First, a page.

A few years ago, the Transportation Department ordered a big change in airline pricing: It said that fare quotes must include all the mandatory taxes and fees that airlines had previously shown separately, usually in tiny type at the bottom of an ad.
Shouldn’t the same principle apply to hotel rates? The Federal Trade Commission apparently doesn’t think so.
One of the most contentious areas of hotel pricing in recent years has been the spread of “resort fees” — a mandatory charge for the availability of various hotel amenities and services (like fitness rooms, swimming pools, daily newspapers, etc.) that all guests have to pay, whether they use those things or not. The fees can amount to a significant percentage of the room rate. For example, in Las Vegas, resort fees now regularly exceed $30 per day.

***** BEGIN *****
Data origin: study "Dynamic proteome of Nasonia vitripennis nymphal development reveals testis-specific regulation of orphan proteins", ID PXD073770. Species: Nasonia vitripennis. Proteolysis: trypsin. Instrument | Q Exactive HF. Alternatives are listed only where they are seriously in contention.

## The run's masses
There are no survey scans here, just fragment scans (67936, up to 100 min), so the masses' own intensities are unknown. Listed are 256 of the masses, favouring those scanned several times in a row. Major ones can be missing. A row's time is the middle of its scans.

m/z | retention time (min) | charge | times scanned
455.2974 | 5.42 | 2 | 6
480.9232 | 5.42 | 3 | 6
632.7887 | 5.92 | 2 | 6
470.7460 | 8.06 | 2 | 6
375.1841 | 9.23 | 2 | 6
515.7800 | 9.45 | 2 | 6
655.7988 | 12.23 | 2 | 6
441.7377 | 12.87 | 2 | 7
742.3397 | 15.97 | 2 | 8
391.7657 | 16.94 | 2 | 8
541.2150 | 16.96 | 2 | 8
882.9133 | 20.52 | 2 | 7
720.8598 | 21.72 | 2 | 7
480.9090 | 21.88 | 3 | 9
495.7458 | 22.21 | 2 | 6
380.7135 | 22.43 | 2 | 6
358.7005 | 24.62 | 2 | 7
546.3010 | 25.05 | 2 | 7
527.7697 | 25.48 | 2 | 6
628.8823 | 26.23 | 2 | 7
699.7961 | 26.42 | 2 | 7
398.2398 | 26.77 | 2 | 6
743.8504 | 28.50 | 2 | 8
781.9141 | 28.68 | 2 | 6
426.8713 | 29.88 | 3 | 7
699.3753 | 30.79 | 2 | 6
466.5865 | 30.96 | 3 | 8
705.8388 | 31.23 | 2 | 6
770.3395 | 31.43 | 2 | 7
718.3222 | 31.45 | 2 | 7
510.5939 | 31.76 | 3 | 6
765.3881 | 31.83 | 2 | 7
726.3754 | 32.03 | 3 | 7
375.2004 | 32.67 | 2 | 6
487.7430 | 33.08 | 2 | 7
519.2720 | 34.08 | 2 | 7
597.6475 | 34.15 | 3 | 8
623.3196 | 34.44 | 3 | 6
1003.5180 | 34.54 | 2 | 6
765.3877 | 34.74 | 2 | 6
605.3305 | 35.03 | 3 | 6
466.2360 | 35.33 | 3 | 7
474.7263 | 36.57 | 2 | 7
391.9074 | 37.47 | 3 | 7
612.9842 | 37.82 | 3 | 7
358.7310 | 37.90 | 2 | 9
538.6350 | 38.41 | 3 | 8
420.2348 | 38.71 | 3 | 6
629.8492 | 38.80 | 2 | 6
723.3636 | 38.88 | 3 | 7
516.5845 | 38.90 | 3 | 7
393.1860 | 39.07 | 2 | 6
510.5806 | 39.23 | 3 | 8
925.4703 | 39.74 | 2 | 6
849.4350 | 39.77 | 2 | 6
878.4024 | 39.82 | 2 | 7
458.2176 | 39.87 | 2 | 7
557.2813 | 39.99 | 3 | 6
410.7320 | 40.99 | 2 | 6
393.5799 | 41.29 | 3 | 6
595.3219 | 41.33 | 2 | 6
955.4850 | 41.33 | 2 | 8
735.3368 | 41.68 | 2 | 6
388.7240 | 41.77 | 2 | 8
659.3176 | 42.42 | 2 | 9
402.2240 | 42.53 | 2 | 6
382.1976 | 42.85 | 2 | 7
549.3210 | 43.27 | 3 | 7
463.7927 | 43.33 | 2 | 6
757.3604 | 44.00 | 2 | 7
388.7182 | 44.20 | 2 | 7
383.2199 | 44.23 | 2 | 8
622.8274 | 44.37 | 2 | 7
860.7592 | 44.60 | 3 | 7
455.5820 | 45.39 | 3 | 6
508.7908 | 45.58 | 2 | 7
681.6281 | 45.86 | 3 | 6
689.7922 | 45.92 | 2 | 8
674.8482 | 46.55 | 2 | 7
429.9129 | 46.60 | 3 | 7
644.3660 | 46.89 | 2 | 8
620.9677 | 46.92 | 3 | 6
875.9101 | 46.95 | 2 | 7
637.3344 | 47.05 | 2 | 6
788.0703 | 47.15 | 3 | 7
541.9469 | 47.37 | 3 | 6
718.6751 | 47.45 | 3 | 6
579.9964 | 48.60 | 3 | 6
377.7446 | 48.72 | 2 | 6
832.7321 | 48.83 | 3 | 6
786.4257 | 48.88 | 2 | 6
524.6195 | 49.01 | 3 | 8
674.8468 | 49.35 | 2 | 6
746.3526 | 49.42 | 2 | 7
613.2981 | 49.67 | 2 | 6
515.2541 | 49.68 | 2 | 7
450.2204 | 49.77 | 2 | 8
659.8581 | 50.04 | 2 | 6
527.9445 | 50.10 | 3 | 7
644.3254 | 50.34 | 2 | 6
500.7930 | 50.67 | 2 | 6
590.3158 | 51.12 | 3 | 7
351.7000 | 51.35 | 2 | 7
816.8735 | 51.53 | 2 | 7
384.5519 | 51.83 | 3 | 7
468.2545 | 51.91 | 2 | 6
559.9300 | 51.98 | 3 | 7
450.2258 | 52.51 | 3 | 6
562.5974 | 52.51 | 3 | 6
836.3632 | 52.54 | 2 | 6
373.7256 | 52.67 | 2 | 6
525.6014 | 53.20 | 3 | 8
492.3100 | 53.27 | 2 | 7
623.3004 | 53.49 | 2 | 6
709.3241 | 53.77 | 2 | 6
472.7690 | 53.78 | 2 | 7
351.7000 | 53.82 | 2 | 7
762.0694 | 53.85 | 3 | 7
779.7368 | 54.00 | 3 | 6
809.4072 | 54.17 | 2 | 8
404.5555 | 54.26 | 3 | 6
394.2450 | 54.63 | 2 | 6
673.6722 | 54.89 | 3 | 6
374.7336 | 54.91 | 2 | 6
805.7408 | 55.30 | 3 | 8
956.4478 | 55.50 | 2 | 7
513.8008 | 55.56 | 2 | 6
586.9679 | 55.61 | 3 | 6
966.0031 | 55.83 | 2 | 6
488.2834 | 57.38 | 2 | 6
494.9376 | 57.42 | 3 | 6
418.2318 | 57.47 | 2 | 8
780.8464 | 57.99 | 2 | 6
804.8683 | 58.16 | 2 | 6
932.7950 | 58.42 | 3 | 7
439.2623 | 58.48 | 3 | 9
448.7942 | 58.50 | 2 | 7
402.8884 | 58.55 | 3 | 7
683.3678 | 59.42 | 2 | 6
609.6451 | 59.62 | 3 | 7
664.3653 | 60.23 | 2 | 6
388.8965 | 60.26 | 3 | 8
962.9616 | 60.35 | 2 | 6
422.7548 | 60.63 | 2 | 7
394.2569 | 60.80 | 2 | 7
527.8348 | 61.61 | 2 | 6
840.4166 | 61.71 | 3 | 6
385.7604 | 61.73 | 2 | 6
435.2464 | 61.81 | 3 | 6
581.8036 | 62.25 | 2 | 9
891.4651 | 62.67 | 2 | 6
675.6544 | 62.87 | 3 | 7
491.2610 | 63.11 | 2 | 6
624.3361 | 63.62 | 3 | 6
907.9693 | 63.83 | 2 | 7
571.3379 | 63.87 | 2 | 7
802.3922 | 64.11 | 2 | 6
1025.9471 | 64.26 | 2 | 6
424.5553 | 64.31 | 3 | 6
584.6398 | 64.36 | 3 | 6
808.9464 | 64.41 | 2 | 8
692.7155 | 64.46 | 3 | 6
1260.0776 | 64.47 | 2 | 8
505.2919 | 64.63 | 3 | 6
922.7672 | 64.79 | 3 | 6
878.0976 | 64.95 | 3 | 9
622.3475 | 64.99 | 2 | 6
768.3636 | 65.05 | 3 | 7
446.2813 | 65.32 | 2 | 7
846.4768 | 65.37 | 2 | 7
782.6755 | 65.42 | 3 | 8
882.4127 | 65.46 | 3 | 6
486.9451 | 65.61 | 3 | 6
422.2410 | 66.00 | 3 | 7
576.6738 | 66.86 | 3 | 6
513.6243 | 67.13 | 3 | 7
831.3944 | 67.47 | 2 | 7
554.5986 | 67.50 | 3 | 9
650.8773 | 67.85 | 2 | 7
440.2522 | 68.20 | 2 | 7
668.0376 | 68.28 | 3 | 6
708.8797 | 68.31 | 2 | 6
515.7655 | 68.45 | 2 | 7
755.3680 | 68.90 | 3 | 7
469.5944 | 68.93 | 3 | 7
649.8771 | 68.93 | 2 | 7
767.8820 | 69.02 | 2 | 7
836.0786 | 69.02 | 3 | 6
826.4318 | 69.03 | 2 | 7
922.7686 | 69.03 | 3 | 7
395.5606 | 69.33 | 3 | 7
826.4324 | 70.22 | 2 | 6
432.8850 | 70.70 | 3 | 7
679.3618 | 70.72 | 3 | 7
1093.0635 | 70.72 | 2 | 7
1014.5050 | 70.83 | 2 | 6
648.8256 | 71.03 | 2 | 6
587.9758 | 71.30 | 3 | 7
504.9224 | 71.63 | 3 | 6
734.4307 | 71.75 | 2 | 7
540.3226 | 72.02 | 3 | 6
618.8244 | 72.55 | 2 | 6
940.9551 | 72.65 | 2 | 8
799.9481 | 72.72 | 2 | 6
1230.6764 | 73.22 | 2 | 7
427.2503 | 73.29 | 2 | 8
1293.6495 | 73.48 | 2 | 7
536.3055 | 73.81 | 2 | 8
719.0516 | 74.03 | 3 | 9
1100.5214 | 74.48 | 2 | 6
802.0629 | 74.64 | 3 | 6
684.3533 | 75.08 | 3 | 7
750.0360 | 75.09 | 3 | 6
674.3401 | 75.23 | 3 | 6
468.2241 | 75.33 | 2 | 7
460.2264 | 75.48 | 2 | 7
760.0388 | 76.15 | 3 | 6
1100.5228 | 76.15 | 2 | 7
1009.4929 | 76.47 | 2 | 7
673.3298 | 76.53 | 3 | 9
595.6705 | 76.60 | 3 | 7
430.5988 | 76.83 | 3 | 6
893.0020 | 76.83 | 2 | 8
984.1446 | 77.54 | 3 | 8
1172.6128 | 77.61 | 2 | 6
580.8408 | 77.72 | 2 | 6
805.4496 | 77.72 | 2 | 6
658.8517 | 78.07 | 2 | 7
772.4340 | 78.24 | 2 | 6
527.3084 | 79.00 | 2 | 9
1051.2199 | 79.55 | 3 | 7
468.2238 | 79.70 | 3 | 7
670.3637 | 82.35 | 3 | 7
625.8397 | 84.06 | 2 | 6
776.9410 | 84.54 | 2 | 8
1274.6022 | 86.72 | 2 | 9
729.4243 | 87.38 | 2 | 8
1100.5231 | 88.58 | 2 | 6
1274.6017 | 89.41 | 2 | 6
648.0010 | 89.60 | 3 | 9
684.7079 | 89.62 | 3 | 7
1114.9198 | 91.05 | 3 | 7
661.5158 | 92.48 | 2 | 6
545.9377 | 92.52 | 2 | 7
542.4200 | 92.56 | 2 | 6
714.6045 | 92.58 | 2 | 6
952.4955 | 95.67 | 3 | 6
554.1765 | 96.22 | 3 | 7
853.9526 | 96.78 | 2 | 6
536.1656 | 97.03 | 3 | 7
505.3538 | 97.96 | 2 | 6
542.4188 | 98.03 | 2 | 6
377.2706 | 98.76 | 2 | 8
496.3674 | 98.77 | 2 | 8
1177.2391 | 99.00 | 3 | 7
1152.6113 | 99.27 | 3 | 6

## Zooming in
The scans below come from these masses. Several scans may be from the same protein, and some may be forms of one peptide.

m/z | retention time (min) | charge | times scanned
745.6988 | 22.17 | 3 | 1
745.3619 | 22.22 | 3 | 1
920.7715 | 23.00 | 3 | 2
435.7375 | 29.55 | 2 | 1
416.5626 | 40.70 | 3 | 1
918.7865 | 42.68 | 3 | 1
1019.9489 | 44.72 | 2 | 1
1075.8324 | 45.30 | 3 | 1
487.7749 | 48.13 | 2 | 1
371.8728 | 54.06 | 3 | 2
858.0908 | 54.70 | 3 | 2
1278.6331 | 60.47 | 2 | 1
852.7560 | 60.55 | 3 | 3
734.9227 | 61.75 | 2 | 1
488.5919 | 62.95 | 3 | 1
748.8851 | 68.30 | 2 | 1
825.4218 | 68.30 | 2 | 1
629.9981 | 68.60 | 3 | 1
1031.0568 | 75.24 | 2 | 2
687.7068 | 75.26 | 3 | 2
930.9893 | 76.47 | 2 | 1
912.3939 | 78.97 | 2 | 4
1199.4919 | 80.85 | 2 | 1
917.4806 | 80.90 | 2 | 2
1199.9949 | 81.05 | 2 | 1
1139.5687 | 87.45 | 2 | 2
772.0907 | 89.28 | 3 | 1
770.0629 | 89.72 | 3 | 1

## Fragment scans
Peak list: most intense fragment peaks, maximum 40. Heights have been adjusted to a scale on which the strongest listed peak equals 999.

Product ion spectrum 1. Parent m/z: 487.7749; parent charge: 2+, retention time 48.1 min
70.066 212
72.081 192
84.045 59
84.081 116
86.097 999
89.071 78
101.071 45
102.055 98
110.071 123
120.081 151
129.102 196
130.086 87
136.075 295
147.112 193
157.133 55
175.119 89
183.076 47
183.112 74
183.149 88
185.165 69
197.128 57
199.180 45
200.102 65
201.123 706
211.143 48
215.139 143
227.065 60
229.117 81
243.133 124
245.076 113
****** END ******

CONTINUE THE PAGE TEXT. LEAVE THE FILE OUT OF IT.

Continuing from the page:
A consumer group called Travelers United recently asked the FTC to require that hotels roll those charges into their room rates, since not paying them is not an option (as it is with airline checked bag fees, for example). But the FTC turned down the request.
Apparently the agency thought it took sufficient action back in 2012, when it warned the hotel industry that customers had to be notified up front — before booking — about any mandatory resort fees. but it stopped short of requiring hotels to roll those charges into their rates.
Meanwhile, apparently concerned that the resort fee is getting a bad name, some hotels are starting to call it something else. Variations include the “amenity fee” and the “service fee.” Why don’t hotels just include it in their room rate? Because showing a lower room rate is key to winning bookings through Internet search engines.
Readers: What’s the largest resort fee you’ve ever paid? Did you know about it before you booked the room?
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